Wednesday, August 4, 2010

Vonnegut's #4

Firstly, since it's a Write Away Wednesday, I had to share this post from the fantabulicious, Sarah Enni. ">YA characters as defined by Nintendo! Check it out!

And on to tha biz...

Kurt Vonnegut presented 8 rules of short story writing. This is one set of rules I actually like. (Y'all know me and the rules.) Maybe some day I'll examine them all, but for now, let's look at number 4.
"Every sentence must do one of two things — reveal character or advance the action."

Can you sense that that rule's got me spastic?

To be fair, these rules were written for short stories, but still, some authors seem to have convinced themselves that 12 pages of desription or worldbuilding or some other background info is fine.

It's not.

Background is just that. BACKground!

The whole story may be dependent on it, but in the end, it's a base, not the story. In my opinion, a page should not go by, without some character development or plot development. Some people might think that trying to develop plot or character on every page is limiting. But for sure, you can't afford to have an entire chapter where neither the character or the plot moves. Leave out exorbitant descriptions of landscapes or houses or mythical animals. When we want that sort of detail on those things, we watch National Geographic or the DIY channel. NONfiction.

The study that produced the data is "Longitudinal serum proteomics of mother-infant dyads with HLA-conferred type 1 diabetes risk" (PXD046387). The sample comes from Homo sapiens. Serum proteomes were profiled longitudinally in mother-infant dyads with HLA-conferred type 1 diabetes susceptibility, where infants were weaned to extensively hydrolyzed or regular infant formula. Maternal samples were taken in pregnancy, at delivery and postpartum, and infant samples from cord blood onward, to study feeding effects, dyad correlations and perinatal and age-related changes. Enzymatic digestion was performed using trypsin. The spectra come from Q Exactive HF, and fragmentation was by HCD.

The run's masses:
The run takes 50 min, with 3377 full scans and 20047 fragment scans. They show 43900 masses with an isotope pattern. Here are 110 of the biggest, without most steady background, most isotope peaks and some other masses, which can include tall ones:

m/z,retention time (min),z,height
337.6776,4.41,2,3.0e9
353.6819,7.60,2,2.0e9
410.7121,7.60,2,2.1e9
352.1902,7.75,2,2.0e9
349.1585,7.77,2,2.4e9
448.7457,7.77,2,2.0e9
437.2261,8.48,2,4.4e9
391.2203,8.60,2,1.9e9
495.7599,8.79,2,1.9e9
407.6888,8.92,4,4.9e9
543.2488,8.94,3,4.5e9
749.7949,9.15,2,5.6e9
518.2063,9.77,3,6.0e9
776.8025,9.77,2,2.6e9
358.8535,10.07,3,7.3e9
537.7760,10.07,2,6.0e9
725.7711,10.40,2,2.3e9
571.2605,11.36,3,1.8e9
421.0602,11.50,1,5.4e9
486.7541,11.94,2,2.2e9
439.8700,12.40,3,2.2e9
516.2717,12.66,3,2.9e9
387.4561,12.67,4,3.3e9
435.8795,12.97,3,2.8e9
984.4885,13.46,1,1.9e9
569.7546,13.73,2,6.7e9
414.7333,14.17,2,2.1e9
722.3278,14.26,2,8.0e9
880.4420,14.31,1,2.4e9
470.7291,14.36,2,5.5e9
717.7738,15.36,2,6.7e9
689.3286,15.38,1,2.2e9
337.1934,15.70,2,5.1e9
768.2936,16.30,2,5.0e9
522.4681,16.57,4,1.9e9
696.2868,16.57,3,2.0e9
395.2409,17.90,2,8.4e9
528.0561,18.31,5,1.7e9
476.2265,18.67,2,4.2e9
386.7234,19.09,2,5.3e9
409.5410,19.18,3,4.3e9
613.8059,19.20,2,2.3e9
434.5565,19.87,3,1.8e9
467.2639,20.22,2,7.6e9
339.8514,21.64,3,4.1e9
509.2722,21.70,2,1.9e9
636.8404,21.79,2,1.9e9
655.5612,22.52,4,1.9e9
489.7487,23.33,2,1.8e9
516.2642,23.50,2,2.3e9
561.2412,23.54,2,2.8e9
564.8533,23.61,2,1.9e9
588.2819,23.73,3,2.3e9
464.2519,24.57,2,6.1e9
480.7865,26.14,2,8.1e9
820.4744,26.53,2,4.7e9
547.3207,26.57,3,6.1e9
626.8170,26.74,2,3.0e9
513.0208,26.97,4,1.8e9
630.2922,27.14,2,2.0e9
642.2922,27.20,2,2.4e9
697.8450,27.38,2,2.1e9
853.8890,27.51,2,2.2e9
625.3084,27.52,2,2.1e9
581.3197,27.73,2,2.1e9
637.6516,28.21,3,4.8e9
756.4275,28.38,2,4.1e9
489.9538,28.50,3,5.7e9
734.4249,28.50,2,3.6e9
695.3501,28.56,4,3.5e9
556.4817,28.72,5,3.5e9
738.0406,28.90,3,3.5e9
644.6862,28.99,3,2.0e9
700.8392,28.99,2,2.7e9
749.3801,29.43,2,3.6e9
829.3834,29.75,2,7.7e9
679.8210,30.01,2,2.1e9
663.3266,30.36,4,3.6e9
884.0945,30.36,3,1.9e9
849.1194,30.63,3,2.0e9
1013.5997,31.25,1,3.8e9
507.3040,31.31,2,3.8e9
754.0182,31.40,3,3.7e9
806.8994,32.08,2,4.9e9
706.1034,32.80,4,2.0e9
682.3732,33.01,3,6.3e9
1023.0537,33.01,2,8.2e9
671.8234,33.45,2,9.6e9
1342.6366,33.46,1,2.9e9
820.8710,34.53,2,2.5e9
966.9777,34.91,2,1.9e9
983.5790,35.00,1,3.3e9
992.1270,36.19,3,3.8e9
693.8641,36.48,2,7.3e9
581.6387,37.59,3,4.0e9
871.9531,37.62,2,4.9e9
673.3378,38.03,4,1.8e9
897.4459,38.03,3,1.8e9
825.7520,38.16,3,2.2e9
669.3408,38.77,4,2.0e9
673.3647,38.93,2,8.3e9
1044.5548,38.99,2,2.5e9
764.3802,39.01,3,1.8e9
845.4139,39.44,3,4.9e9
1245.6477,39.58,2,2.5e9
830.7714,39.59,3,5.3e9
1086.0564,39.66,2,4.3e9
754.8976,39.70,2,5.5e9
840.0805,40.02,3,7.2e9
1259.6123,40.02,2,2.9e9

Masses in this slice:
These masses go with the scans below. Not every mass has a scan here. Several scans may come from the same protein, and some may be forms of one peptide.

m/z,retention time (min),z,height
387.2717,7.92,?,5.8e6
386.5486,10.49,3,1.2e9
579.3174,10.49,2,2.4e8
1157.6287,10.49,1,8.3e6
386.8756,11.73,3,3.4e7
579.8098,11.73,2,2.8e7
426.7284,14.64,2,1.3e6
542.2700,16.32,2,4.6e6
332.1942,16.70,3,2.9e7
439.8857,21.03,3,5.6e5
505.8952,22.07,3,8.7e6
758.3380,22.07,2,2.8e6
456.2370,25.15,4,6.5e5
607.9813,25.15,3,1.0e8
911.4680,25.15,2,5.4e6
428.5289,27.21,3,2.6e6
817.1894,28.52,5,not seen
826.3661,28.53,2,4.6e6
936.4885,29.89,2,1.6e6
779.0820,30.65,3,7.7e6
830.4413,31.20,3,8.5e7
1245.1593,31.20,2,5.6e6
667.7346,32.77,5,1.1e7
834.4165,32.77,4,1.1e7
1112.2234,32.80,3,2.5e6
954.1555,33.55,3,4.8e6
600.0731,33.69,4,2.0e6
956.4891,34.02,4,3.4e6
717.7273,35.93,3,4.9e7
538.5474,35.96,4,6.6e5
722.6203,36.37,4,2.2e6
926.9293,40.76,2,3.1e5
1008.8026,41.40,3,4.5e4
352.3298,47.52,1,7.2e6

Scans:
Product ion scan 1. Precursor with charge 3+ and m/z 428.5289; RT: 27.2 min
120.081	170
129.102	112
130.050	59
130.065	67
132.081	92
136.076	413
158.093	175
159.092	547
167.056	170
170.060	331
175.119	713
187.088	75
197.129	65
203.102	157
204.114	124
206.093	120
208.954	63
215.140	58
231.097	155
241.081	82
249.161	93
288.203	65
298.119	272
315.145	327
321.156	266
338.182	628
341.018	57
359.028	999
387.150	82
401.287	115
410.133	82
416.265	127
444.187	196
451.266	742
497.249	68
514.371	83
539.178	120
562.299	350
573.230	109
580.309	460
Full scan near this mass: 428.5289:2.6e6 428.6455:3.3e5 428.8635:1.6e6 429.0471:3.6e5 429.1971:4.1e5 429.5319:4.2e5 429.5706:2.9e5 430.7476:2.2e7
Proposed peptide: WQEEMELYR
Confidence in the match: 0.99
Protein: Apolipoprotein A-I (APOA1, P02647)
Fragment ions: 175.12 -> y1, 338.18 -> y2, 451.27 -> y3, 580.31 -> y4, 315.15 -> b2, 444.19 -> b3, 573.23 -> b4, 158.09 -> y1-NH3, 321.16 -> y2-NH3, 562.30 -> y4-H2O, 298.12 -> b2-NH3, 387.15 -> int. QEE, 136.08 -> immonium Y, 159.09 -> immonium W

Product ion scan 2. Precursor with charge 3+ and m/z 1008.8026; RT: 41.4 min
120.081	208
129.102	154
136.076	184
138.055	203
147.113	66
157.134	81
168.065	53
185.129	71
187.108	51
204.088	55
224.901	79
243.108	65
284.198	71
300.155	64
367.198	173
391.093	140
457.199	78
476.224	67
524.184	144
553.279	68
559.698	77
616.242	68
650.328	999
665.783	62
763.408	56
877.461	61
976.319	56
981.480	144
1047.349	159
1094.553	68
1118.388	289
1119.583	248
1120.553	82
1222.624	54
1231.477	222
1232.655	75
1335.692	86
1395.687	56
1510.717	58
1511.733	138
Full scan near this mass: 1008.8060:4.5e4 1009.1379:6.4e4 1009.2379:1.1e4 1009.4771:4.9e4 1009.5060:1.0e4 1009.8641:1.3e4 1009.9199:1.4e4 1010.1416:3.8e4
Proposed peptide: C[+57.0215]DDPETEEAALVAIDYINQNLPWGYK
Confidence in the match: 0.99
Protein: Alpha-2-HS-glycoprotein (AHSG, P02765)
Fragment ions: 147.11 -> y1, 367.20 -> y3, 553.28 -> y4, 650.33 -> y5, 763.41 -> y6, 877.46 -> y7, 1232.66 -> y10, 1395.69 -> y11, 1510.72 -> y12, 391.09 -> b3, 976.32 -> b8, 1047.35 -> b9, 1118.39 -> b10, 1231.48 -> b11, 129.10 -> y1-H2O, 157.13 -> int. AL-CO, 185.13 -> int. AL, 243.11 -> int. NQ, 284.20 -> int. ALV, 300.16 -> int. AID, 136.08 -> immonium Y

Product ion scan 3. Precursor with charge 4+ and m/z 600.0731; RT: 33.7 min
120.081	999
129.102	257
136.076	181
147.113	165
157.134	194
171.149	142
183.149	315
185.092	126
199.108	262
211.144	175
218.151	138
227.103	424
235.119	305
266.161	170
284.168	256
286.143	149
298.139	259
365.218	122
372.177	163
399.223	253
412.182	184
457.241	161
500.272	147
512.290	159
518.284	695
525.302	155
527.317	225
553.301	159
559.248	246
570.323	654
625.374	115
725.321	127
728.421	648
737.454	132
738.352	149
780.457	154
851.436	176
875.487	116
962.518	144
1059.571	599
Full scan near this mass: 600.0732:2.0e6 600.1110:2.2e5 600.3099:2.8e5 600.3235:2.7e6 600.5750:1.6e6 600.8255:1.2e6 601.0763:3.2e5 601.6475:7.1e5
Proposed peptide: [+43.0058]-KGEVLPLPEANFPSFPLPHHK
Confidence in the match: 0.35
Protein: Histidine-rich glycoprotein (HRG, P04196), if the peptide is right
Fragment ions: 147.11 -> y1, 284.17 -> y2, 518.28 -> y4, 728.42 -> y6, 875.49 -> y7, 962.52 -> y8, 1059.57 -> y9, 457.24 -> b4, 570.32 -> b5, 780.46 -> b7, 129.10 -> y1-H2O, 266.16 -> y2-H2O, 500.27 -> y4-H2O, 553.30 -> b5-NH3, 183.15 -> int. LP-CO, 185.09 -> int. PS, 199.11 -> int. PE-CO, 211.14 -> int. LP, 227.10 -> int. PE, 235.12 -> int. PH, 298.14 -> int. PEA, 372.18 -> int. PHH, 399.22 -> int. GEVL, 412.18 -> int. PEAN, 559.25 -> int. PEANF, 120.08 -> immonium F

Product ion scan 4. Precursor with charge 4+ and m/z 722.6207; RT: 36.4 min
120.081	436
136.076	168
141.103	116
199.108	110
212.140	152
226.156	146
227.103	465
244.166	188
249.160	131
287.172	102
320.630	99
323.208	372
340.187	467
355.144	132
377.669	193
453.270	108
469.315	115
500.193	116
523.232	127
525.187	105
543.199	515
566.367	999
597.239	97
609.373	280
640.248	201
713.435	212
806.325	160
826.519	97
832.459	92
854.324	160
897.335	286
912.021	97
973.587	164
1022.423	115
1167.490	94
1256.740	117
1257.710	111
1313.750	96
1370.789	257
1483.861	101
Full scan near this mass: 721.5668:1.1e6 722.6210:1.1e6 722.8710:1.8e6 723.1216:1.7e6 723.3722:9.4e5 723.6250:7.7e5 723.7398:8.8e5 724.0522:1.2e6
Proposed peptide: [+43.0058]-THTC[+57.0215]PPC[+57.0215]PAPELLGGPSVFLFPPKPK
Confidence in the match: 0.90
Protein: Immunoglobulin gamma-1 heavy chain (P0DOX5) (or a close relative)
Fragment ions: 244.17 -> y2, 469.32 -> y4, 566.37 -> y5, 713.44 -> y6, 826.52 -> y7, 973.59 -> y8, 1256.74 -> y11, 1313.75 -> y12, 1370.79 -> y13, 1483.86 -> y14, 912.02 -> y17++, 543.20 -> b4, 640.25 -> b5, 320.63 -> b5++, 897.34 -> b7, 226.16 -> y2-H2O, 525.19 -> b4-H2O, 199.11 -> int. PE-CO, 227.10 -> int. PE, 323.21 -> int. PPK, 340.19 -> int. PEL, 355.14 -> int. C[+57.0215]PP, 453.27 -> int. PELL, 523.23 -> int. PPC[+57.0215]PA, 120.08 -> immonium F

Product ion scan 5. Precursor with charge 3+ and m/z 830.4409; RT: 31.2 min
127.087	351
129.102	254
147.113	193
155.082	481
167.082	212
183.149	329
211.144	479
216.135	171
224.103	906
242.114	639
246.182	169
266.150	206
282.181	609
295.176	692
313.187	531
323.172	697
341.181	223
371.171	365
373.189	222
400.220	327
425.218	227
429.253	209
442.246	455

Add background to your stories like you'd add baking powder to a cake. Sprinkle lightly and mix throughout. That's the same way we notice background in real life. We don't ask someone to stop speaking so we can note the colours of the walls and layout of the kitchen. In real life, we notice actions and people. In fiction, we read for plot and character.

And every page without it is a reason to put a book down.


Marsha Sigman said...

This is so true!

Tricia J. O'Brien said...

When you wrote background is background, I got this image in my head of the backdrop to people in the foreground. That may make it easier for me to picture how the action is front and center always.

Alleged Author said...

Excellent post! I try not to put too much back story into my books, but sometimes it likes to sneak it. Bad, back story, BAD!! Stay down!